The US Bankruptcy Code offers business firms and individuals various legal means that will enable them rise up from overwhelming debts and regain stability through financial control. One of these legal solutions is bankruptcy, which has two types: liquidation bankruptcy and reorganization bankruptcy.
Bankruptcy offers many advantages, such as the restructuring of the debt payment scheme to make monthly payments more affordable, the discharge of all unsecured debts (such as debts due to credit card use, medical bills, personal loans, etc.), or the liquidation of certain assets and properties to pay non-dischargeable debts (these are usually debts owed to the government).
There are different chapters in the US Bankruptcy Code, each designed to address an individual’s or a firm’s specific financial situation. There is chapter 7 (which is liquidation bankruptcy), chapter 11 (or business reorganization, chapter 12 (designed for families of farmers and fishermen), and chapter 13 (or business reorganization designed for sole proprietors).
In the year 2010 alone, the U.S. federal bankruptcy courts recorded the filing of more than 1.5 million personal bankruptcy cases. Millions of American individuals and hundreds of business firms (both small and giant firms) resort to bankruptcy due to the many advantages it offers. However, a good business lawyer would not right away offer bankruptcy as the main solution to overwhelming debts. He/she will first discuss bankruptcy’s advantages and disadvantages, as well the benefits and detriments of other legal means, like debt negotiation.
The law firm of Ryan Ruehle explains pretty clearly what bankruptcy and debt negotiation are, the specific chapters of the bankruptcy code (with the specific benefits offered by each chapter, as well as the requirements for eligibility), the differences between the two legal solutions, and the advantages and disadvantages of both.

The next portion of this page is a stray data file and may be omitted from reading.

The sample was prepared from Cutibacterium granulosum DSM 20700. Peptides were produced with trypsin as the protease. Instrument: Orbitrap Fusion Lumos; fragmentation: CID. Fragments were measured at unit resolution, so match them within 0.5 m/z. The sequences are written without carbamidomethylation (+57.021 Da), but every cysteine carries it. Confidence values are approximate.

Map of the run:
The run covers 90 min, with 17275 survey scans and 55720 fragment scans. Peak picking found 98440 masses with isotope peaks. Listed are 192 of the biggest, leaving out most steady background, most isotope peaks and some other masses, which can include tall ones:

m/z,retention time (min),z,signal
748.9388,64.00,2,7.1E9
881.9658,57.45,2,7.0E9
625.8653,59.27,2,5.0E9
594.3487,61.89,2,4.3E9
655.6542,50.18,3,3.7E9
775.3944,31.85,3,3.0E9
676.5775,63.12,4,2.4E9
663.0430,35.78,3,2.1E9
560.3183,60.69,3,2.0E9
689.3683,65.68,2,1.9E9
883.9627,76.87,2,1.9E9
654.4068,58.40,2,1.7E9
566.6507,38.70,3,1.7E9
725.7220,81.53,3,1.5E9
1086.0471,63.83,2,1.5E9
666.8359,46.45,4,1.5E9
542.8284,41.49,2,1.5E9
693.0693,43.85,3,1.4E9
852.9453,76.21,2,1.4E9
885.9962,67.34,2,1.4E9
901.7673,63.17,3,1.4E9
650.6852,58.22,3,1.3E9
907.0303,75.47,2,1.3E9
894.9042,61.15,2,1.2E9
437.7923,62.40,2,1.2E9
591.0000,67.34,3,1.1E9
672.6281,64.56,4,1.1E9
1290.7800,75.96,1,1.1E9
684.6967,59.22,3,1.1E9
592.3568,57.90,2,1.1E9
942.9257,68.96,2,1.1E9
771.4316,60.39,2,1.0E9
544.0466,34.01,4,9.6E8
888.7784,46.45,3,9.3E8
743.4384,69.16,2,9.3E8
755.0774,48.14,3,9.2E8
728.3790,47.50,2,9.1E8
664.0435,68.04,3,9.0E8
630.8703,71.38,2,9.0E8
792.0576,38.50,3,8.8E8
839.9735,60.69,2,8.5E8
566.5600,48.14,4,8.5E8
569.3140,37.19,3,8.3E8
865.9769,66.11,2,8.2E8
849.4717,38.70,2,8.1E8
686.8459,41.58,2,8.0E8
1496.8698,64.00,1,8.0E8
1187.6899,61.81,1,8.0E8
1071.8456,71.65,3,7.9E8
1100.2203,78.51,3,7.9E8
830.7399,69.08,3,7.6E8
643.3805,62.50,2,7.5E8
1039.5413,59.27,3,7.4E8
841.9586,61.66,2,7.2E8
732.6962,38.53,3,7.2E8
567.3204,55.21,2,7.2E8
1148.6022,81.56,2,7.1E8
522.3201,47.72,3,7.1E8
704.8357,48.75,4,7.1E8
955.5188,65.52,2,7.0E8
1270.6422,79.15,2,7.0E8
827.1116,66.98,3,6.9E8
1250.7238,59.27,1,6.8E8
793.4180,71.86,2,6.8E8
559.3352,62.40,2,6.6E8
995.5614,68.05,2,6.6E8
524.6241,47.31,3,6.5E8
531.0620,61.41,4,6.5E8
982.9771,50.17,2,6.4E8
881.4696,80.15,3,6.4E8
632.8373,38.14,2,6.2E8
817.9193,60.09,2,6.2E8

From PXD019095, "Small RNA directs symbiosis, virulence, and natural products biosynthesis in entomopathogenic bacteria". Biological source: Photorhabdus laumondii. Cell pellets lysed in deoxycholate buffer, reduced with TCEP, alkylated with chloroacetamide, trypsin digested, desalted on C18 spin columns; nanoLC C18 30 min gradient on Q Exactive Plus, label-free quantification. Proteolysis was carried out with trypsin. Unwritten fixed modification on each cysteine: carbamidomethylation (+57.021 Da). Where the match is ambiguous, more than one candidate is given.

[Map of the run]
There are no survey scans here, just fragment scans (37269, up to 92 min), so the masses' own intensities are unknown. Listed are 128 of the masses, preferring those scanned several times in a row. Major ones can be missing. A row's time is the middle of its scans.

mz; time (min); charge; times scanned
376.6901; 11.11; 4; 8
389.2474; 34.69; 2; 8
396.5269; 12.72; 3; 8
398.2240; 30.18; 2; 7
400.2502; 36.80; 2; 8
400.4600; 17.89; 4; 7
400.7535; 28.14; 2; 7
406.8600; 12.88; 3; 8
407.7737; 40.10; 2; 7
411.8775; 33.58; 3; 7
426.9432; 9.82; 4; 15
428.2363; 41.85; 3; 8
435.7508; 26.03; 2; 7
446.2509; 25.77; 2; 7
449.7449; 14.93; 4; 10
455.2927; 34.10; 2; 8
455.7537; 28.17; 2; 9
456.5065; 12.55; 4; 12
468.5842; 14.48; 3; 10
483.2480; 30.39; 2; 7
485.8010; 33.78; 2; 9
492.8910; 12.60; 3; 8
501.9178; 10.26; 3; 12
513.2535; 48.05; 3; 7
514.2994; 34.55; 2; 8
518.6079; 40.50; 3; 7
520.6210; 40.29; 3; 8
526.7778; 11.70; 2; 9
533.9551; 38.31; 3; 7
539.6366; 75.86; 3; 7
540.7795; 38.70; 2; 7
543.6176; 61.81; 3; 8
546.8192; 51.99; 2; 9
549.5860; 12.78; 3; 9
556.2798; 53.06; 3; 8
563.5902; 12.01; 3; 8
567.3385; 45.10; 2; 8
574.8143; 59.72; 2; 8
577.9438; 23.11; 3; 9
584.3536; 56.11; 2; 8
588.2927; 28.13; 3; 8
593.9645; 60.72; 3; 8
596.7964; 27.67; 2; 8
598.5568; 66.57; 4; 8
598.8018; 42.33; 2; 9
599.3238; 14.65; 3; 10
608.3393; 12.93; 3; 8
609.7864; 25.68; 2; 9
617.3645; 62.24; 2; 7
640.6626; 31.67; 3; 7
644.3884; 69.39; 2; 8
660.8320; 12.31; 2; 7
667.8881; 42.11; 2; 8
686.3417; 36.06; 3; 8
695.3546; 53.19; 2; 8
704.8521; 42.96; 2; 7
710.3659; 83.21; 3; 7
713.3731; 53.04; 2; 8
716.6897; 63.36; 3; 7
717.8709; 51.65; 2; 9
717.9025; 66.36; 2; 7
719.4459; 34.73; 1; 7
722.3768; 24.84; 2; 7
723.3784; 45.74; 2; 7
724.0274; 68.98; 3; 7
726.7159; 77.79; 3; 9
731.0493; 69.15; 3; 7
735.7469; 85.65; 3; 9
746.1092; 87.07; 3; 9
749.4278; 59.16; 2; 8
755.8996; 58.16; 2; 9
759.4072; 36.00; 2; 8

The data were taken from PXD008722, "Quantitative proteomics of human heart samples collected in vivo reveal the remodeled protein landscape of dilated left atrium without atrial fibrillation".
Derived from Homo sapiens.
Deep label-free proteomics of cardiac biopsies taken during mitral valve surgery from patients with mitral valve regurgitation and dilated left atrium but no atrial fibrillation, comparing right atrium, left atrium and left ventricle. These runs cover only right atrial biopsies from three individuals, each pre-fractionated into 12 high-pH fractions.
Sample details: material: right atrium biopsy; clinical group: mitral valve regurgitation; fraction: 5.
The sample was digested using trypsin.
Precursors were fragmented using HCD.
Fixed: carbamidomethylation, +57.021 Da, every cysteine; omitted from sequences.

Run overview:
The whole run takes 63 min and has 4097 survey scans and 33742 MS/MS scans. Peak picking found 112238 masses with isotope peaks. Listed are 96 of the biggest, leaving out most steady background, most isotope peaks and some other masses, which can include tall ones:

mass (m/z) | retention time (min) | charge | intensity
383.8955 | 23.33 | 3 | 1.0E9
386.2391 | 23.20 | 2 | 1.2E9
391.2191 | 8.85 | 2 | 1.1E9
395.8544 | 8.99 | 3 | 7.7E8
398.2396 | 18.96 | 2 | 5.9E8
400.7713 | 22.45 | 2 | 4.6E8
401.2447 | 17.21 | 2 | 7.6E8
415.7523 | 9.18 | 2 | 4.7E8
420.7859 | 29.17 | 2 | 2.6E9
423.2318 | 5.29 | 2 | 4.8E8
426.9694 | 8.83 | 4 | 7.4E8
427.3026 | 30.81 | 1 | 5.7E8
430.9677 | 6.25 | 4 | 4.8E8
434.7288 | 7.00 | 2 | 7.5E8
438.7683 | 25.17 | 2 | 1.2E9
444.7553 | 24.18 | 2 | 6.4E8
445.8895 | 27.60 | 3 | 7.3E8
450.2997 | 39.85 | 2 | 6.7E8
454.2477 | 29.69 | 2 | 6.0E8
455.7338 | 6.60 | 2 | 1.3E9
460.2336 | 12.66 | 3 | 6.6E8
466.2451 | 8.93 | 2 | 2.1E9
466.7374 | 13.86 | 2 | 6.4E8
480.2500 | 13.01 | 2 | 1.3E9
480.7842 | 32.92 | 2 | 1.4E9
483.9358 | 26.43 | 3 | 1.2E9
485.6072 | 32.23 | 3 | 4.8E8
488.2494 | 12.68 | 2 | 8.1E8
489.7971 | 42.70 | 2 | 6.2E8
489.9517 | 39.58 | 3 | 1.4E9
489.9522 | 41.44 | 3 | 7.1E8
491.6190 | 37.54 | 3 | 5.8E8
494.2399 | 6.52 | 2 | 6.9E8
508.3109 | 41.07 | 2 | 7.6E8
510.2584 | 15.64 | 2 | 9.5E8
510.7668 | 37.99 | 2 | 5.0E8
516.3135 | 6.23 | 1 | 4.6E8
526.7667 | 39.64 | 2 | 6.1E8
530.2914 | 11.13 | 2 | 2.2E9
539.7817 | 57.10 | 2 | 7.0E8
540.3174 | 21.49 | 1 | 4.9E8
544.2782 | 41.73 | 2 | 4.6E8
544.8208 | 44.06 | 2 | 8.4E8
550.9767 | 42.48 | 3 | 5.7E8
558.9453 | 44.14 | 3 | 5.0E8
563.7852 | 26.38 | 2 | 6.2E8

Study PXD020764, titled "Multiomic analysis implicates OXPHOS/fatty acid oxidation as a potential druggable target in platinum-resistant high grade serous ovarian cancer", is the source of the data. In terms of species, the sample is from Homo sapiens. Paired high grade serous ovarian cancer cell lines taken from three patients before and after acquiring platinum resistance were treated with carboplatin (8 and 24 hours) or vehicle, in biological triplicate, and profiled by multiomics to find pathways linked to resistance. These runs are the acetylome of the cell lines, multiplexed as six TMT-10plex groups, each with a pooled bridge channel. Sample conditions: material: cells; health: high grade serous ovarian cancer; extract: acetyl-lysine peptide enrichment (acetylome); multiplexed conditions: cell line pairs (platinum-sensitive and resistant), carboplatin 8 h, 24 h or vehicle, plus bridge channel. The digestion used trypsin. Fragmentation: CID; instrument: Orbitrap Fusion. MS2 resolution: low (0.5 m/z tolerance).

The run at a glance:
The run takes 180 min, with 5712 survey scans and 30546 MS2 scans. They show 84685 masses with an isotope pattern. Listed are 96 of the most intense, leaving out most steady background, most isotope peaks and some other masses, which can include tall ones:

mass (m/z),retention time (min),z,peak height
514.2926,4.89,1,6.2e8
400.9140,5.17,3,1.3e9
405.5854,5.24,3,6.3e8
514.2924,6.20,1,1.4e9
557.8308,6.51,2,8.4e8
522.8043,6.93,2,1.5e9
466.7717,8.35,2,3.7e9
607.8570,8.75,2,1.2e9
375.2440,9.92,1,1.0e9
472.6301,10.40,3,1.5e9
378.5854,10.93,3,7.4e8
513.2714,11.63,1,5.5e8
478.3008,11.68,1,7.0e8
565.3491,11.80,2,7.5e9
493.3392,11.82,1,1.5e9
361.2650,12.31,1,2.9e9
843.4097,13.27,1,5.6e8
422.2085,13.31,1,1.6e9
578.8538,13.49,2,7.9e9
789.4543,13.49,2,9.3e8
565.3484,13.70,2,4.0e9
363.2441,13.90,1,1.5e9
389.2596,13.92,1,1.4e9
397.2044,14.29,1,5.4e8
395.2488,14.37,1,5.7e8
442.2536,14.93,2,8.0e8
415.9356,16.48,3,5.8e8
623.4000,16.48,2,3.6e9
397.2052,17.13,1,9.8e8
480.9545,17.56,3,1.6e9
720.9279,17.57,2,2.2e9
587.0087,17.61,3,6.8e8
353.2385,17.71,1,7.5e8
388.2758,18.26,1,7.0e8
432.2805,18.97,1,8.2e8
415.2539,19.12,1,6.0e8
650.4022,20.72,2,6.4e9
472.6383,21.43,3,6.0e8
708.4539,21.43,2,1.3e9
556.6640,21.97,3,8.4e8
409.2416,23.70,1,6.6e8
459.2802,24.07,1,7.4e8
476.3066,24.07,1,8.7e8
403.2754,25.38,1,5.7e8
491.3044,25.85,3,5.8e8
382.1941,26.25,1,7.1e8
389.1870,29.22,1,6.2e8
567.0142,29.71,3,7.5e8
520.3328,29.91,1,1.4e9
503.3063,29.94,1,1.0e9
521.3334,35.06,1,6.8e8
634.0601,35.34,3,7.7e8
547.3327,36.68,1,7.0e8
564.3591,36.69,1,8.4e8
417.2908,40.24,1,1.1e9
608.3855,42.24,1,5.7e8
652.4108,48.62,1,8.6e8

On top of the advantages, bankruptcy also orders an “automatic stay” once it is filed. This stay stops any attempts made by creditors to repossess, or foreclose on, a debtor’s property, order an eviction or utility shut-off, and force the debtor to pay through harassing tactics that include threat of a lawsuit, sending of email/text messages, phone calls, letters, and a court request to have the debtor’s wages garnished or his/her bank account levied.
However, debt negotiation may prove to be better due to the more manageable payment plan that it offers. This is because debt negotiation:
- Does not require a litigation process (which bankruptcy requires)
- Offers debtors the choice of paying the debt through a single/lump sum payment or through more affordable monthly payments
- Frees the debtor from being harassed by debt collectors, as well as from lawsuits and any legal action that will result to the forced sale of his/her properties
- Reduces or defers interest payments, lengthens the time span of payment, and allows the consolidation of loan payments
- Can reduce the amount of the loan to more than half its original sum
It will require great negotiation skills and extensive financial expertise, however, to make debt negotiation effective and successful.